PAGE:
Morgan: Yeah, that makes a lot of sense.... I mean... I think we get in this mode of data collection sometimes where we don't really know what we want to do with it but we try to collect as much as we can just in case we get there. So those practical applications about, you know, ...spraying... clearly that's a big one... whether or not to make nitrogen applications and, I mean, I could see, even just like tracking, like you were saying, humidity and stuff but I think that would have a correlation into potential disease pressure and things like that. So having that archive, you know, I could see how it could influence those decisions.
Josh: Yeah, absolutely. And the one thing about our EarthScout system, we're providing the raw database... raw data back in a chart, easy to read chart form... to the grower...to the grower’s consultant, advisor, retailer... whoever they choose to share the data with...and it’s their data... and then at that point in time, the grower can look at trends across the entire season, you know. Even if you're not looking at it until the end of the year… but it gives you the opportunity to do things about it in season for those things you can still manage... and the management goes back to your original question, you know, what type of grower is it and then what type of system are they in?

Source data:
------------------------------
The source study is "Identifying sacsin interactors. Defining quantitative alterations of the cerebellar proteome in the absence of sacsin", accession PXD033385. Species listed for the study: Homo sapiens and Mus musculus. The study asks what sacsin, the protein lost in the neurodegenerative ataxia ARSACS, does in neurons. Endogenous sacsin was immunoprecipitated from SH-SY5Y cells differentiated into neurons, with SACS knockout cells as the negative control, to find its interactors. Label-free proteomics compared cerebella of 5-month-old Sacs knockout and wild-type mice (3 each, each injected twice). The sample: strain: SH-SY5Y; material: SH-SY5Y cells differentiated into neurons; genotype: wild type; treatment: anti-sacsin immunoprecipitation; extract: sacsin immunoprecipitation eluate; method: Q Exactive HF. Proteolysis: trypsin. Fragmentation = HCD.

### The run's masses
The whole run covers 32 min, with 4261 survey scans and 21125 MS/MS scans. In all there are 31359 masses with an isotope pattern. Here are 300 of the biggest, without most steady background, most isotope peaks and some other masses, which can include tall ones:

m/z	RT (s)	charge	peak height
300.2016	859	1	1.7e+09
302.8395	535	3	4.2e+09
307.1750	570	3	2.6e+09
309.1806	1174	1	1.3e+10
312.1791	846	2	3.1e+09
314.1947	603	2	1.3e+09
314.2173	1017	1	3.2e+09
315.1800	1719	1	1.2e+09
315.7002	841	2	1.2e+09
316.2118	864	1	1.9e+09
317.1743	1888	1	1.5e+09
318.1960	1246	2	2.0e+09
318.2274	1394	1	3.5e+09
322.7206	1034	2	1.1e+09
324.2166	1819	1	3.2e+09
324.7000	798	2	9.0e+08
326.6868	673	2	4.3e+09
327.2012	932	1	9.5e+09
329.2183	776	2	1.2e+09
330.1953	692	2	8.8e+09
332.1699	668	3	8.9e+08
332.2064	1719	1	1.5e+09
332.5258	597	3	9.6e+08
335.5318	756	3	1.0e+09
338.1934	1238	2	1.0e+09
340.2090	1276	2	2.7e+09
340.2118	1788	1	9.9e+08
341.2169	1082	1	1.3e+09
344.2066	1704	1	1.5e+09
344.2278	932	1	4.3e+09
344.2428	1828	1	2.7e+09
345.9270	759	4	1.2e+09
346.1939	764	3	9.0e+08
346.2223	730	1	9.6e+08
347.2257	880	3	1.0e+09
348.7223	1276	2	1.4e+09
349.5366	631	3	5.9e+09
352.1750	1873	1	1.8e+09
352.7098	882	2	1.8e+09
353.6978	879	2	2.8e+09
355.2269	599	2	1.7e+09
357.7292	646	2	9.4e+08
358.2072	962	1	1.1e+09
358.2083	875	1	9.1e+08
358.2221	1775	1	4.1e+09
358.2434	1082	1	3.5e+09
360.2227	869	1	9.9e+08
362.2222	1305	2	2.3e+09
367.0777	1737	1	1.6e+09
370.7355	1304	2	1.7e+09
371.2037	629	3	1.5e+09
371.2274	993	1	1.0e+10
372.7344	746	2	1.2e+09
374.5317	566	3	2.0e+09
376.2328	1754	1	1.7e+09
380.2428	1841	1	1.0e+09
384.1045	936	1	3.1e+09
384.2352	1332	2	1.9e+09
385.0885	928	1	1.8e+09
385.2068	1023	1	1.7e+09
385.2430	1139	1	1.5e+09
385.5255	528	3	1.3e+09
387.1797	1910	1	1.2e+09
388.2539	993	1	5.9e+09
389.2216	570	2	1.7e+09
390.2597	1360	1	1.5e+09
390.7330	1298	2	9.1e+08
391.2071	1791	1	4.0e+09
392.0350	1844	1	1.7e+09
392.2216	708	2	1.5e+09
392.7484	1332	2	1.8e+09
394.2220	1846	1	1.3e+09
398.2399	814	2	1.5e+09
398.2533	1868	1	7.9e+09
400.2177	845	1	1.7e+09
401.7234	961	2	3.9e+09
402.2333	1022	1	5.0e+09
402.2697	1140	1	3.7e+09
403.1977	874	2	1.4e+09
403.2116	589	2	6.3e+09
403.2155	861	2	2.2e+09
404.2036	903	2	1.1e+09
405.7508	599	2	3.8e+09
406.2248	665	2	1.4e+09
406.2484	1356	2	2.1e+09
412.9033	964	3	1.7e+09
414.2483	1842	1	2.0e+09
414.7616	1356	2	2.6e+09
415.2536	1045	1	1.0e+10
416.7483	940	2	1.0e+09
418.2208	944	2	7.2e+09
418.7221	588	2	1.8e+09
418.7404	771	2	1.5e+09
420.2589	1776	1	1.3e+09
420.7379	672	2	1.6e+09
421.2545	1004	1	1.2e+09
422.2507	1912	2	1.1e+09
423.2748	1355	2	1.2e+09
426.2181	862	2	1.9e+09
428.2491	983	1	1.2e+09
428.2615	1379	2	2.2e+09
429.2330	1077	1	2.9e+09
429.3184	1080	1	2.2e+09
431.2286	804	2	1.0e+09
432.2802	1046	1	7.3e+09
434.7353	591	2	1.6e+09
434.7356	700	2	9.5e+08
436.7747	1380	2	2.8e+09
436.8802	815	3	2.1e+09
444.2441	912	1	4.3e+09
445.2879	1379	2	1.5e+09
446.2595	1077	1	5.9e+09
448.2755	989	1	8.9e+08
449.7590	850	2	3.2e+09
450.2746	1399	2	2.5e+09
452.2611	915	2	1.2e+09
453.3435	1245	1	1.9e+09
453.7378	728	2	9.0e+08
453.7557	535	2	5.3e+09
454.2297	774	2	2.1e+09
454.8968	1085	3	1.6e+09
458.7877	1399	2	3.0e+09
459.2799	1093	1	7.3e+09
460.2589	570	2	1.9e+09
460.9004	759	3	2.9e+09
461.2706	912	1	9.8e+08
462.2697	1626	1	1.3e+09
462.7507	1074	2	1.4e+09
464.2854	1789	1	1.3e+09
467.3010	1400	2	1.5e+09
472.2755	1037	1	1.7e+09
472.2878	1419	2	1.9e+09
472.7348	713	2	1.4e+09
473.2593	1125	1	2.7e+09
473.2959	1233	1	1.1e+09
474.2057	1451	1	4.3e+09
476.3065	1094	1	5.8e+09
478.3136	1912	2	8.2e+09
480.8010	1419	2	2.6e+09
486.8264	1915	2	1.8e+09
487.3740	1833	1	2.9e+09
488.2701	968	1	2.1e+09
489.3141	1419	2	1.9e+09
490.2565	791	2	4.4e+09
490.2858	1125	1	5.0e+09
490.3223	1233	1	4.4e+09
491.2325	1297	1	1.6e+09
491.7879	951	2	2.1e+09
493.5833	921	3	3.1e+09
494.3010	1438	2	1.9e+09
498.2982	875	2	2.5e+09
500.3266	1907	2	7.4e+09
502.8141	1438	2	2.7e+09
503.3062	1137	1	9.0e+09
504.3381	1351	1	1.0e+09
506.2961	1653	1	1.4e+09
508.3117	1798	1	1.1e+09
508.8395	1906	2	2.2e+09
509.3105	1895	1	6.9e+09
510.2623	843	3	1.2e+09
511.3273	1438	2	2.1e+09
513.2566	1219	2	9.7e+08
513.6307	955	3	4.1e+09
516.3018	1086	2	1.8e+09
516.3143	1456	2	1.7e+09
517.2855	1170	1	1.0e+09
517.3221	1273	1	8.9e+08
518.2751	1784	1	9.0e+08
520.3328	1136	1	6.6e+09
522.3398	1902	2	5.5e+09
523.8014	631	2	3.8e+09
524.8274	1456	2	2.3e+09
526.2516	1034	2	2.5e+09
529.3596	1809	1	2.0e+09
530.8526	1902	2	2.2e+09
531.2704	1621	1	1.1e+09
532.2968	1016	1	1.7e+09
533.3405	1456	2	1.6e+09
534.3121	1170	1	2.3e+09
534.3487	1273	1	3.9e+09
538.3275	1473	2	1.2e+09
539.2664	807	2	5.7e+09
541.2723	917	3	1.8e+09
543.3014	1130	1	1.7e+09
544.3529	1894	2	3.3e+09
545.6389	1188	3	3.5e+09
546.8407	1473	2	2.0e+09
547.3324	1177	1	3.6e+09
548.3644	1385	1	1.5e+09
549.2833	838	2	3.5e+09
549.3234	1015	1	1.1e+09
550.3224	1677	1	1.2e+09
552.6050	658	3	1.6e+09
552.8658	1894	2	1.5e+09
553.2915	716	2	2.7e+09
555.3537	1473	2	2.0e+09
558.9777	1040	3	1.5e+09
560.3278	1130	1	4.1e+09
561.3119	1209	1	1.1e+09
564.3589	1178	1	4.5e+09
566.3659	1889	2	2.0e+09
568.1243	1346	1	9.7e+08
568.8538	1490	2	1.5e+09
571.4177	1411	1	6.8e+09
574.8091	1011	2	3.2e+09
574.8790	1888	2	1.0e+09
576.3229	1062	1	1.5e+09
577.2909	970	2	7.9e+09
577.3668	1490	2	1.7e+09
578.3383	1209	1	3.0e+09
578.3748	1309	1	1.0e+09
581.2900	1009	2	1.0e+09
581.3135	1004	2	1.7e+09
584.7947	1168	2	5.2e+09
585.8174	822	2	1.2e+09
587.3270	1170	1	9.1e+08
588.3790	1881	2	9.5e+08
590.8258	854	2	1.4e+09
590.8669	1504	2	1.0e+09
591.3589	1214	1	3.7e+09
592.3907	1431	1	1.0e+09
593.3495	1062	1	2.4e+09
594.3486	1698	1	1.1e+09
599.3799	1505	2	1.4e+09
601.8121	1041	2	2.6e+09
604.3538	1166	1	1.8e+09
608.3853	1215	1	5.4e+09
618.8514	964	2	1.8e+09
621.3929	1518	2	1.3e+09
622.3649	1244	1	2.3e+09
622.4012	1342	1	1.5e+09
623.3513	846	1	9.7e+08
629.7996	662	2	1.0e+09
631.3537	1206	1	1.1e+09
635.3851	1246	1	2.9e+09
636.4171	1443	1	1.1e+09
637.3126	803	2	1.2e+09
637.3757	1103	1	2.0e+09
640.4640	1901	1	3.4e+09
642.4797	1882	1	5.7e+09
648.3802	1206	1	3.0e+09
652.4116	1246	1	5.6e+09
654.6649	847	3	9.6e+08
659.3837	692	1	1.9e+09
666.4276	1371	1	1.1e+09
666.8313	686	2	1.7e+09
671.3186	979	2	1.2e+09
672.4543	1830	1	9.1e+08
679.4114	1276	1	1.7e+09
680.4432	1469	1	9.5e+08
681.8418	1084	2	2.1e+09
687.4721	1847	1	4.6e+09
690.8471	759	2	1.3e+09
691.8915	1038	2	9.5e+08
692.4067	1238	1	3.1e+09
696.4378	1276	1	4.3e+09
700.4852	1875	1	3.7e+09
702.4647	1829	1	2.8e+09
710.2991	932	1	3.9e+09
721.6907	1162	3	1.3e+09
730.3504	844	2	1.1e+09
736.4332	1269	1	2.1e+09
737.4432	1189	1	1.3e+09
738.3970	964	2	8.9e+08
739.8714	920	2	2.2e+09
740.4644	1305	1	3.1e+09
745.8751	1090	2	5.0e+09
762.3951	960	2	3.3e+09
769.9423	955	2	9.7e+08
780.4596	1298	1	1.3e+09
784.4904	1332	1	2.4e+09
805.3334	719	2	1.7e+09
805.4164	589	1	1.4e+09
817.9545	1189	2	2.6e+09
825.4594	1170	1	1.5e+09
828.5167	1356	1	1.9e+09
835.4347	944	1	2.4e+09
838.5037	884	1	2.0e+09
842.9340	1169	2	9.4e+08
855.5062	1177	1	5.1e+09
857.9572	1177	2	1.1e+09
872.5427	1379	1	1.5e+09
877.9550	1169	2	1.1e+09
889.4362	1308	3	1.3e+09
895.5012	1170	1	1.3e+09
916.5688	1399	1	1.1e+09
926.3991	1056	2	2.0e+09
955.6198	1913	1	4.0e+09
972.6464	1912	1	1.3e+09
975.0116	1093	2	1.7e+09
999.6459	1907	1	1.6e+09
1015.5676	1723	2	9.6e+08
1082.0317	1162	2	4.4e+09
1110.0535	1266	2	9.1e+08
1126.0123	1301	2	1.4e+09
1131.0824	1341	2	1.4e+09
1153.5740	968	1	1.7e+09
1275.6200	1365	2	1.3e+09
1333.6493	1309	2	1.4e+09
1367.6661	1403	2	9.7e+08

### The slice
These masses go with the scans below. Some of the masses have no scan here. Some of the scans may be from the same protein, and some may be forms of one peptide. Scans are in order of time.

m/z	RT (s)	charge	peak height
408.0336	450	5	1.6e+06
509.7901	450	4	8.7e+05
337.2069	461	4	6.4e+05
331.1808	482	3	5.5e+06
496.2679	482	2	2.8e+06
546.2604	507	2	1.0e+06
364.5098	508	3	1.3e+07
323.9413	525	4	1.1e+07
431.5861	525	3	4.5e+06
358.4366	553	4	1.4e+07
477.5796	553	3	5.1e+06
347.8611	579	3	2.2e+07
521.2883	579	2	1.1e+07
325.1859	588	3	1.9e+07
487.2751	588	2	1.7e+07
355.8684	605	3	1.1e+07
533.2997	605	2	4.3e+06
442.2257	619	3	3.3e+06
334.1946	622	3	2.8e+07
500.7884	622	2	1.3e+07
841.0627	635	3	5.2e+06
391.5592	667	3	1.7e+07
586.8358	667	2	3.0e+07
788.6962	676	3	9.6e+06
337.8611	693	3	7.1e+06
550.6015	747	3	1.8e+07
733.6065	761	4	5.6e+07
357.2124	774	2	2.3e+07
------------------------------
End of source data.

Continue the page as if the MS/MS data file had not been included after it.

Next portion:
And so there are some growers, when they look at this, and we explain that you can use the soil probe to get temperature and moisture and, you see, they want to leave their EarthScout in all winter long so that they can see what their temps are for their soil to know when to actually plant in the spring, right, instead of looking... going out and sticking a temperature into the ground in a couple of different places or guessing with your fingers or something like us good agronomists do at times. What if you had actual data to make decisions on, right, Morgan? And so there are so many things that we can do with data. What we're not doing with EarthScout is taking that data and telling you what you have to do with it. We’re suggesting, based off your operations that you as a farmer or as the person….the consultant, the ag advisor, the retailer... that is helping the farmer...you know best what to do with that data based off that individual operation. That’s one of the things that we believe at EarthScout is that farming is still all about a personal touch and there's a lot of art, along with science, that goes along with it.
Morgan: Yep, I would totally agree with that. So does EarthScout, or the probes, or the data, I guess really, does it integrate with any other systems right now or is it more of a stand alone data set?